Maryland Property Owners' Handy Guide To Stored-Product Pests
It happens when you least expect it. You’re looking for ingredients or an afternoon snack, so you’re looking through the cabinet or the pantry when you see it: bugs, hundreds of them burrowing around in your food. Make no mistake, these pests didn’t get there overnight. Rather, they’ve just hatched in the pantry of your Maryland home, and many food products need to be thrown out. Stored-product pests are a real problem in Maryland, but they don’t have to be. Let’s examine what stored-product pests are and how to prevent them from ruining your food.
Identifying Stored-Product Pests
Stored-product pests are a general name for any pests that rely on food for reproduction. These pests naturally want to use healthy, abundant food for their offspring, so it’s no wonder they try to move inside Maryland properties. In our area, there are a few different kinds of stored-product pests that you should know about. These include:
- Confused flour beetles. These dark, shiny beetles prefer sacks of flour or grain to lay their young in, often attacking grain silos and other stored-food products.
- Indian meal moths. A common Maryland pest, Indian meal moths stop eating in adulthood and only move indoors to lay eggs in your food. These pests are in and out quickly, but their young will soon hatch.
- Grain weevils. Much like confused flour beetles, grain weevils love to infest grain and wheat stores. These pests often hitchhike in processed foods and cereals, so homeowners may benefit from freezing their cereals before eating them.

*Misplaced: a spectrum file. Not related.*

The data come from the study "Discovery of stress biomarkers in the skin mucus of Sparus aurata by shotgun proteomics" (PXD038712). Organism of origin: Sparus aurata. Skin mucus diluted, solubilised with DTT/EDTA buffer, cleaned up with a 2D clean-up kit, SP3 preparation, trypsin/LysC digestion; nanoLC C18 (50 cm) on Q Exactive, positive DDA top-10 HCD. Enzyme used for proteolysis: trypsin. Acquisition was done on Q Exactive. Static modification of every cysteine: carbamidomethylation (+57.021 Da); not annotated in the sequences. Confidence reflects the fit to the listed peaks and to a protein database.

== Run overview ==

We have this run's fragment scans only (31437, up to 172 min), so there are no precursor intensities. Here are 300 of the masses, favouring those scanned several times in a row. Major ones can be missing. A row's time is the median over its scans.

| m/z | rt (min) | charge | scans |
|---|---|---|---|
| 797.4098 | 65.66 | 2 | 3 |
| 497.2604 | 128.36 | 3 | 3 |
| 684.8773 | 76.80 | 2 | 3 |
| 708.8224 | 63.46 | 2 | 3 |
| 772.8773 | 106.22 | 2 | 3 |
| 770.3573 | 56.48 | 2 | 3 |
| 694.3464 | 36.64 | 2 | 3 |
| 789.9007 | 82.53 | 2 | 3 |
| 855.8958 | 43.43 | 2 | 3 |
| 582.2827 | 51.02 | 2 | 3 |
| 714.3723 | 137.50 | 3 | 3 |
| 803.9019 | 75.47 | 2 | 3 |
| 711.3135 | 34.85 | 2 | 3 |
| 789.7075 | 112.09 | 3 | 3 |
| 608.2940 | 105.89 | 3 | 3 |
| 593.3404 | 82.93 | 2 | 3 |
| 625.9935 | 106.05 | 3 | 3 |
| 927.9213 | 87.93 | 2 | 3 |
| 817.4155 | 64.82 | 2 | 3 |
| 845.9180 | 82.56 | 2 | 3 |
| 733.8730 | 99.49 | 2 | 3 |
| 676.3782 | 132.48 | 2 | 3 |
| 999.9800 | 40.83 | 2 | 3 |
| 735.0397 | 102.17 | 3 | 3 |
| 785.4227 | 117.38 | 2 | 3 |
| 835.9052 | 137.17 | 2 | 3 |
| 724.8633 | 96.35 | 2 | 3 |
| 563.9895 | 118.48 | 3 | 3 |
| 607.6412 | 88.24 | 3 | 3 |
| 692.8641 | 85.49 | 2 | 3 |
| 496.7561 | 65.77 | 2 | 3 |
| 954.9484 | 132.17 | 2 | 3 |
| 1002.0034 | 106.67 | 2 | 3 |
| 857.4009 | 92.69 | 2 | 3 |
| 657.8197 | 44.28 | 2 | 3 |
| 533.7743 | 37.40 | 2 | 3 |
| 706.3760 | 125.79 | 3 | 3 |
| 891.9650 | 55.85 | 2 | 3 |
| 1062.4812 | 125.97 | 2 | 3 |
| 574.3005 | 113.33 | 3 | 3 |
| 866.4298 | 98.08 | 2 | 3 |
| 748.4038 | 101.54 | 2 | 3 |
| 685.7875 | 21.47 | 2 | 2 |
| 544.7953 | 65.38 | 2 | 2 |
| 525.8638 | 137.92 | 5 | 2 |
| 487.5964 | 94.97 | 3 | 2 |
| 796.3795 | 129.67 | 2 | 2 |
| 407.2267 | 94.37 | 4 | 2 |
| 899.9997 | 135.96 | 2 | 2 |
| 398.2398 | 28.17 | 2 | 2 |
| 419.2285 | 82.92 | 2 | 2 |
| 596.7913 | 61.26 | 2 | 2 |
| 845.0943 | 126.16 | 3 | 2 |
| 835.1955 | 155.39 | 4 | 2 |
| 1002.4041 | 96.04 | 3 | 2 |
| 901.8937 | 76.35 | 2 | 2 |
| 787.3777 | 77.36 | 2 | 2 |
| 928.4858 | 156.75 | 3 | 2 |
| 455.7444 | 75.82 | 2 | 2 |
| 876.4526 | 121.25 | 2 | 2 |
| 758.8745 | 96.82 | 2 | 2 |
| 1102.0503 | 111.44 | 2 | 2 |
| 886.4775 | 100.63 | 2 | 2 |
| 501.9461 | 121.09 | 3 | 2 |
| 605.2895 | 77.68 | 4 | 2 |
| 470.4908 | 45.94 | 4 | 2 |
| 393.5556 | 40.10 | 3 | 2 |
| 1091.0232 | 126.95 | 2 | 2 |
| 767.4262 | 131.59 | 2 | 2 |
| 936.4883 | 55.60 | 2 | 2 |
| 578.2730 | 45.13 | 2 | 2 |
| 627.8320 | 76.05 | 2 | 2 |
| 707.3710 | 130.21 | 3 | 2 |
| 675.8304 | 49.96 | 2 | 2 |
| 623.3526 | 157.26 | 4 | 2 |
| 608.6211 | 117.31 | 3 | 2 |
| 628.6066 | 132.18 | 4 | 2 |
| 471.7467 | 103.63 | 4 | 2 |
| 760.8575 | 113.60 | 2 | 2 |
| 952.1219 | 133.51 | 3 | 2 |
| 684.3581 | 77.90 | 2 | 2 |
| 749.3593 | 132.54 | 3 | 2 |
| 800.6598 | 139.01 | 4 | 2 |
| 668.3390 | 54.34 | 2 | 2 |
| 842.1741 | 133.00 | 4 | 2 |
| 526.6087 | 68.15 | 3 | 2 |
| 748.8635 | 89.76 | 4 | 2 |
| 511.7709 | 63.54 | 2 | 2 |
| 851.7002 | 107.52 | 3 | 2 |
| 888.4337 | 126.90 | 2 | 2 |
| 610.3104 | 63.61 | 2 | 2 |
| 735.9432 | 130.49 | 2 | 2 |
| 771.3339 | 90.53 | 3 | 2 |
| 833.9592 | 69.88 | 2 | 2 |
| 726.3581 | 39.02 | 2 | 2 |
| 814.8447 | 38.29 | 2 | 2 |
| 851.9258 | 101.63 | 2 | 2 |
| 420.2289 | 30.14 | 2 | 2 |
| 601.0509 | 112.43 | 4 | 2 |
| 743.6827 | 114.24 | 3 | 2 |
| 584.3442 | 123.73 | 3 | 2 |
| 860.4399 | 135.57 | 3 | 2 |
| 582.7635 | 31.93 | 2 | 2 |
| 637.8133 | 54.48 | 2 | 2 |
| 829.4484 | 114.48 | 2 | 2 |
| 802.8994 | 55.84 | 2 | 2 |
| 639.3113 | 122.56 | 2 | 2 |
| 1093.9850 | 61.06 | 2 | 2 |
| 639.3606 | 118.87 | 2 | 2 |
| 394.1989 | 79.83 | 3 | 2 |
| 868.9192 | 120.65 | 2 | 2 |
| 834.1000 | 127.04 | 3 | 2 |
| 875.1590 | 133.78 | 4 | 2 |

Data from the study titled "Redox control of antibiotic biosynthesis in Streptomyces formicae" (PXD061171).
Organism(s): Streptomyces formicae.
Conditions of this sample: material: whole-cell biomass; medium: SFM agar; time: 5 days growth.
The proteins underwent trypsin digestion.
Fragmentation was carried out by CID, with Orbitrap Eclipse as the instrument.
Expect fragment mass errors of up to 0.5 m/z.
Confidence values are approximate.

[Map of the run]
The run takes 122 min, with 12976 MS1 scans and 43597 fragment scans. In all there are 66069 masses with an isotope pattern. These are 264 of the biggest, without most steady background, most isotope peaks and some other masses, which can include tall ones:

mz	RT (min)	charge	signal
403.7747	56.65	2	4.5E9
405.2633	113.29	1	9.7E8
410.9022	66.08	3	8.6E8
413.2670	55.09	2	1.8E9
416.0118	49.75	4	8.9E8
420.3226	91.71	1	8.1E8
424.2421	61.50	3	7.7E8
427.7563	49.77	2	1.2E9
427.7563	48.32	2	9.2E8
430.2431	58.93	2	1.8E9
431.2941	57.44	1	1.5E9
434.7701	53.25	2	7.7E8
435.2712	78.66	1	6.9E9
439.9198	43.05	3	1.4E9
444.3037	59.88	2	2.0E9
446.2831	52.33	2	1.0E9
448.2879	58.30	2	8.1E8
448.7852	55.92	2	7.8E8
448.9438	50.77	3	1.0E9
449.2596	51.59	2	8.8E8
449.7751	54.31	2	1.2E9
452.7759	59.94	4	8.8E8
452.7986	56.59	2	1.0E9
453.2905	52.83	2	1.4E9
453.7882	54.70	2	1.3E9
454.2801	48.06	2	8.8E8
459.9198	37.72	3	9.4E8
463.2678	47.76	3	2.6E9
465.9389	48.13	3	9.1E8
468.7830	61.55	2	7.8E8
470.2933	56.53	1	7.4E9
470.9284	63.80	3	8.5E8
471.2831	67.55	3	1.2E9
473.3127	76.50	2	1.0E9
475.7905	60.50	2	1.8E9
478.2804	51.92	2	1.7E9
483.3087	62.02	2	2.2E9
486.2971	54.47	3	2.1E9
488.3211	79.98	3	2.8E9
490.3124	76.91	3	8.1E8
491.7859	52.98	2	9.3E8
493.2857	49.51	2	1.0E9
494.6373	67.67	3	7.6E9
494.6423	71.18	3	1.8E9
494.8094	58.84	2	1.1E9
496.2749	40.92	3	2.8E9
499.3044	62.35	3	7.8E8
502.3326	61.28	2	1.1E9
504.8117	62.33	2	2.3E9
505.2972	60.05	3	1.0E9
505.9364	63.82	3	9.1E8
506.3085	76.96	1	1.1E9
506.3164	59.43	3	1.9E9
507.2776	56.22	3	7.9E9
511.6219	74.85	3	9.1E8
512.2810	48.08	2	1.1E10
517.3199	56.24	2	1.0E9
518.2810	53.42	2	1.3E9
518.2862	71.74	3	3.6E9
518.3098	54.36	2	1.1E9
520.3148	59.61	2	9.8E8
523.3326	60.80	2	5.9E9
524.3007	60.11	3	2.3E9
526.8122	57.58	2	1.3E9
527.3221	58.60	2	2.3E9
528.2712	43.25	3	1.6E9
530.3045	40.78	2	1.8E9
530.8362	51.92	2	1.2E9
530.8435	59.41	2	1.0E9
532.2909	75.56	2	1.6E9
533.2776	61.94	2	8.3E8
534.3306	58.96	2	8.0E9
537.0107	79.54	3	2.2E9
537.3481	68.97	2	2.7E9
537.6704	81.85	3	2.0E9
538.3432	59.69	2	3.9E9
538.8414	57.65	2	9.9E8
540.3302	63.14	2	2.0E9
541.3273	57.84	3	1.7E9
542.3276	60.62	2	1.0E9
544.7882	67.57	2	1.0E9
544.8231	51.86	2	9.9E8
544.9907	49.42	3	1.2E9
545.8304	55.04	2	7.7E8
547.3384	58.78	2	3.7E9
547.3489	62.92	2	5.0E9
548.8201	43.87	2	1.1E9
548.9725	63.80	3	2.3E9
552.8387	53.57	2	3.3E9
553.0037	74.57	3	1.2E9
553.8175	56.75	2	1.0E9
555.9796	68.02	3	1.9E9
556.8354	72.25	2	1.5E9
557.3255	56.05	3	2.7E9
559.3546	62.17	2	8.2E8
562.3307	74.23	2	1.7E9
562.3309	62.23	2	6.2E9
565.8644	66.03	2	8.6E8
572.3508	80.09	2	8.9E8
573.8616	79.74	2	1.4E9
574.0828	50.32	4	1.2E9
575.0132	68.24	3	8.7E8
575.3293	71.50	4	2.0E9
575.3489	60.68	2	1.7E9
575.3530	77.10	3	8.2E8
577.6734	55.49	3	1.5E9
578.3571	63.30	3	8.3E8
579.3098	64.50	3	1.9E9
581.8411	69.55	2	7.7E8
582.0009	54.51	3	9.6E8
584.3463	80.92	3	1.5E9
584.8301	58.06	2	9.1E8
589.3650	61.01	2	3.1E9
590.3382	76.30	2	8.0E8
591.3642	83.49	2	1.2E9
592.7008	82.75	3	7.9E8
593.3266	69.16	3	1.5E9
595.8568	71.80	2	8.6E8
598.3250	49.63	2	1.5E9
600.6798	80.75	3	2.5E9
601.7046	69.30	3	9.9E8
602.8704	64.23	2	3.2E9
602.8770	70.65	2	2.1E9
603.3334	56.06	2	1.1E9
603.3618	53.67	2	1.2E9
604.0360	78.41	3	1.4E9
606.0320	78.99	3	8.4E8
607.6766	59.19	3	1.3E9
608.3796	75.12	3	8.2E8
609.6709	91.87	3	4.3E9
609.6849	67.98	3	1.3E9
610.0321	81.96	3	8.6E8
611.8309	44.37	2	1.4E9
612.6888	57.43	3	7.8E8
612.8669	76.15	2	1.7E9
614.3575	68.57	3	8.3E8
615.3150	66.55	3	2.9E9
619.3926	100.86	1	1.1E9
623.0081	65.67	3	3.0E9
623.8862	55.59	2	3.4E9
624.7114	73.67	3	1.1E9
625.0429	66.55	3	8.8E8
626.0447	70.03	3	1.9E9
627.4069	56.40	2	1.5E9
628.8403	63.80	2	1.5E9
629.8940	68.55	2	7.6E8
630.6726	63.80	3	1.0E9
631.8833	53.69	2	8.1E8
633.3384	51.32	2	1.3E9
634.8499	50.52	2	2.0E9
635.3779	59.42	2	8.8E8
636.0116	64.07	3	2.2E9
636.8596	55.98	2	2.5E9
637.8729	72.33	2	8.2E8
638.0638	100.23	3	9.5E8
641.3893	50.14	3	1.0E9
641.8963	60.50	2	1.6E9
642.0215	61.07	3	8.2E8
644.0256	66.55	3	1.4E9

Stored-product pests happen more often than you might think. To understand how to prevent them, you need to know why they move inside.
Why Stored-Product Pests Infest Homes In Maryland
Most stored-product pests have one goal: reproduction. When the adult pests reach maturity, they lay their eggs in food so that their larvae can feast and grow once they hatch. As soon as these eggs are laid, the adults usually leave or hide around the house, but the damage is done as soon as their eggs start growing.
Stored-product pests get inside in one of two ways. If they’re like the Indian meal moth, then they get inside by sneaking through the cracks in your masonry, because they detected a fertile breeding ground for their young. In the case of weevils and sometimes beetles, they may have hitched a ride in the food you bought at the grocery store. These pests may have been collected from the grain silo and stayed put until they moved into your pantry, where their young can feast once they’ve hatched.
Stored-Product Pest Prevention
To prevent stored-product pests, you have to prevent them from moving inside entirely. To prevent Indian meal moths, make sure your home is properly sealed and crack-free. Meal moths especially like sneaking in through the cracks in windows and doors, so make sure your sealant and caulking are up-to-date.
In the case of other pests, always inspect your food both before and after purchasing. Look for dark spots or insect excrement in the fresh produce you buy, and examine all boxes you open before pouring out their contents. If a stored-product pest snuck inside a cereal box or flour bag, freeze those groceries for several hours before throwing them away. This way, you kill the larvae and stop the pest cycle.
For more advice and assistance concerning stored-product pests in Maryland, contact your local pest professionals. Capitol Pest is ready to protect you, your family, and your pantry from the threat of any pest!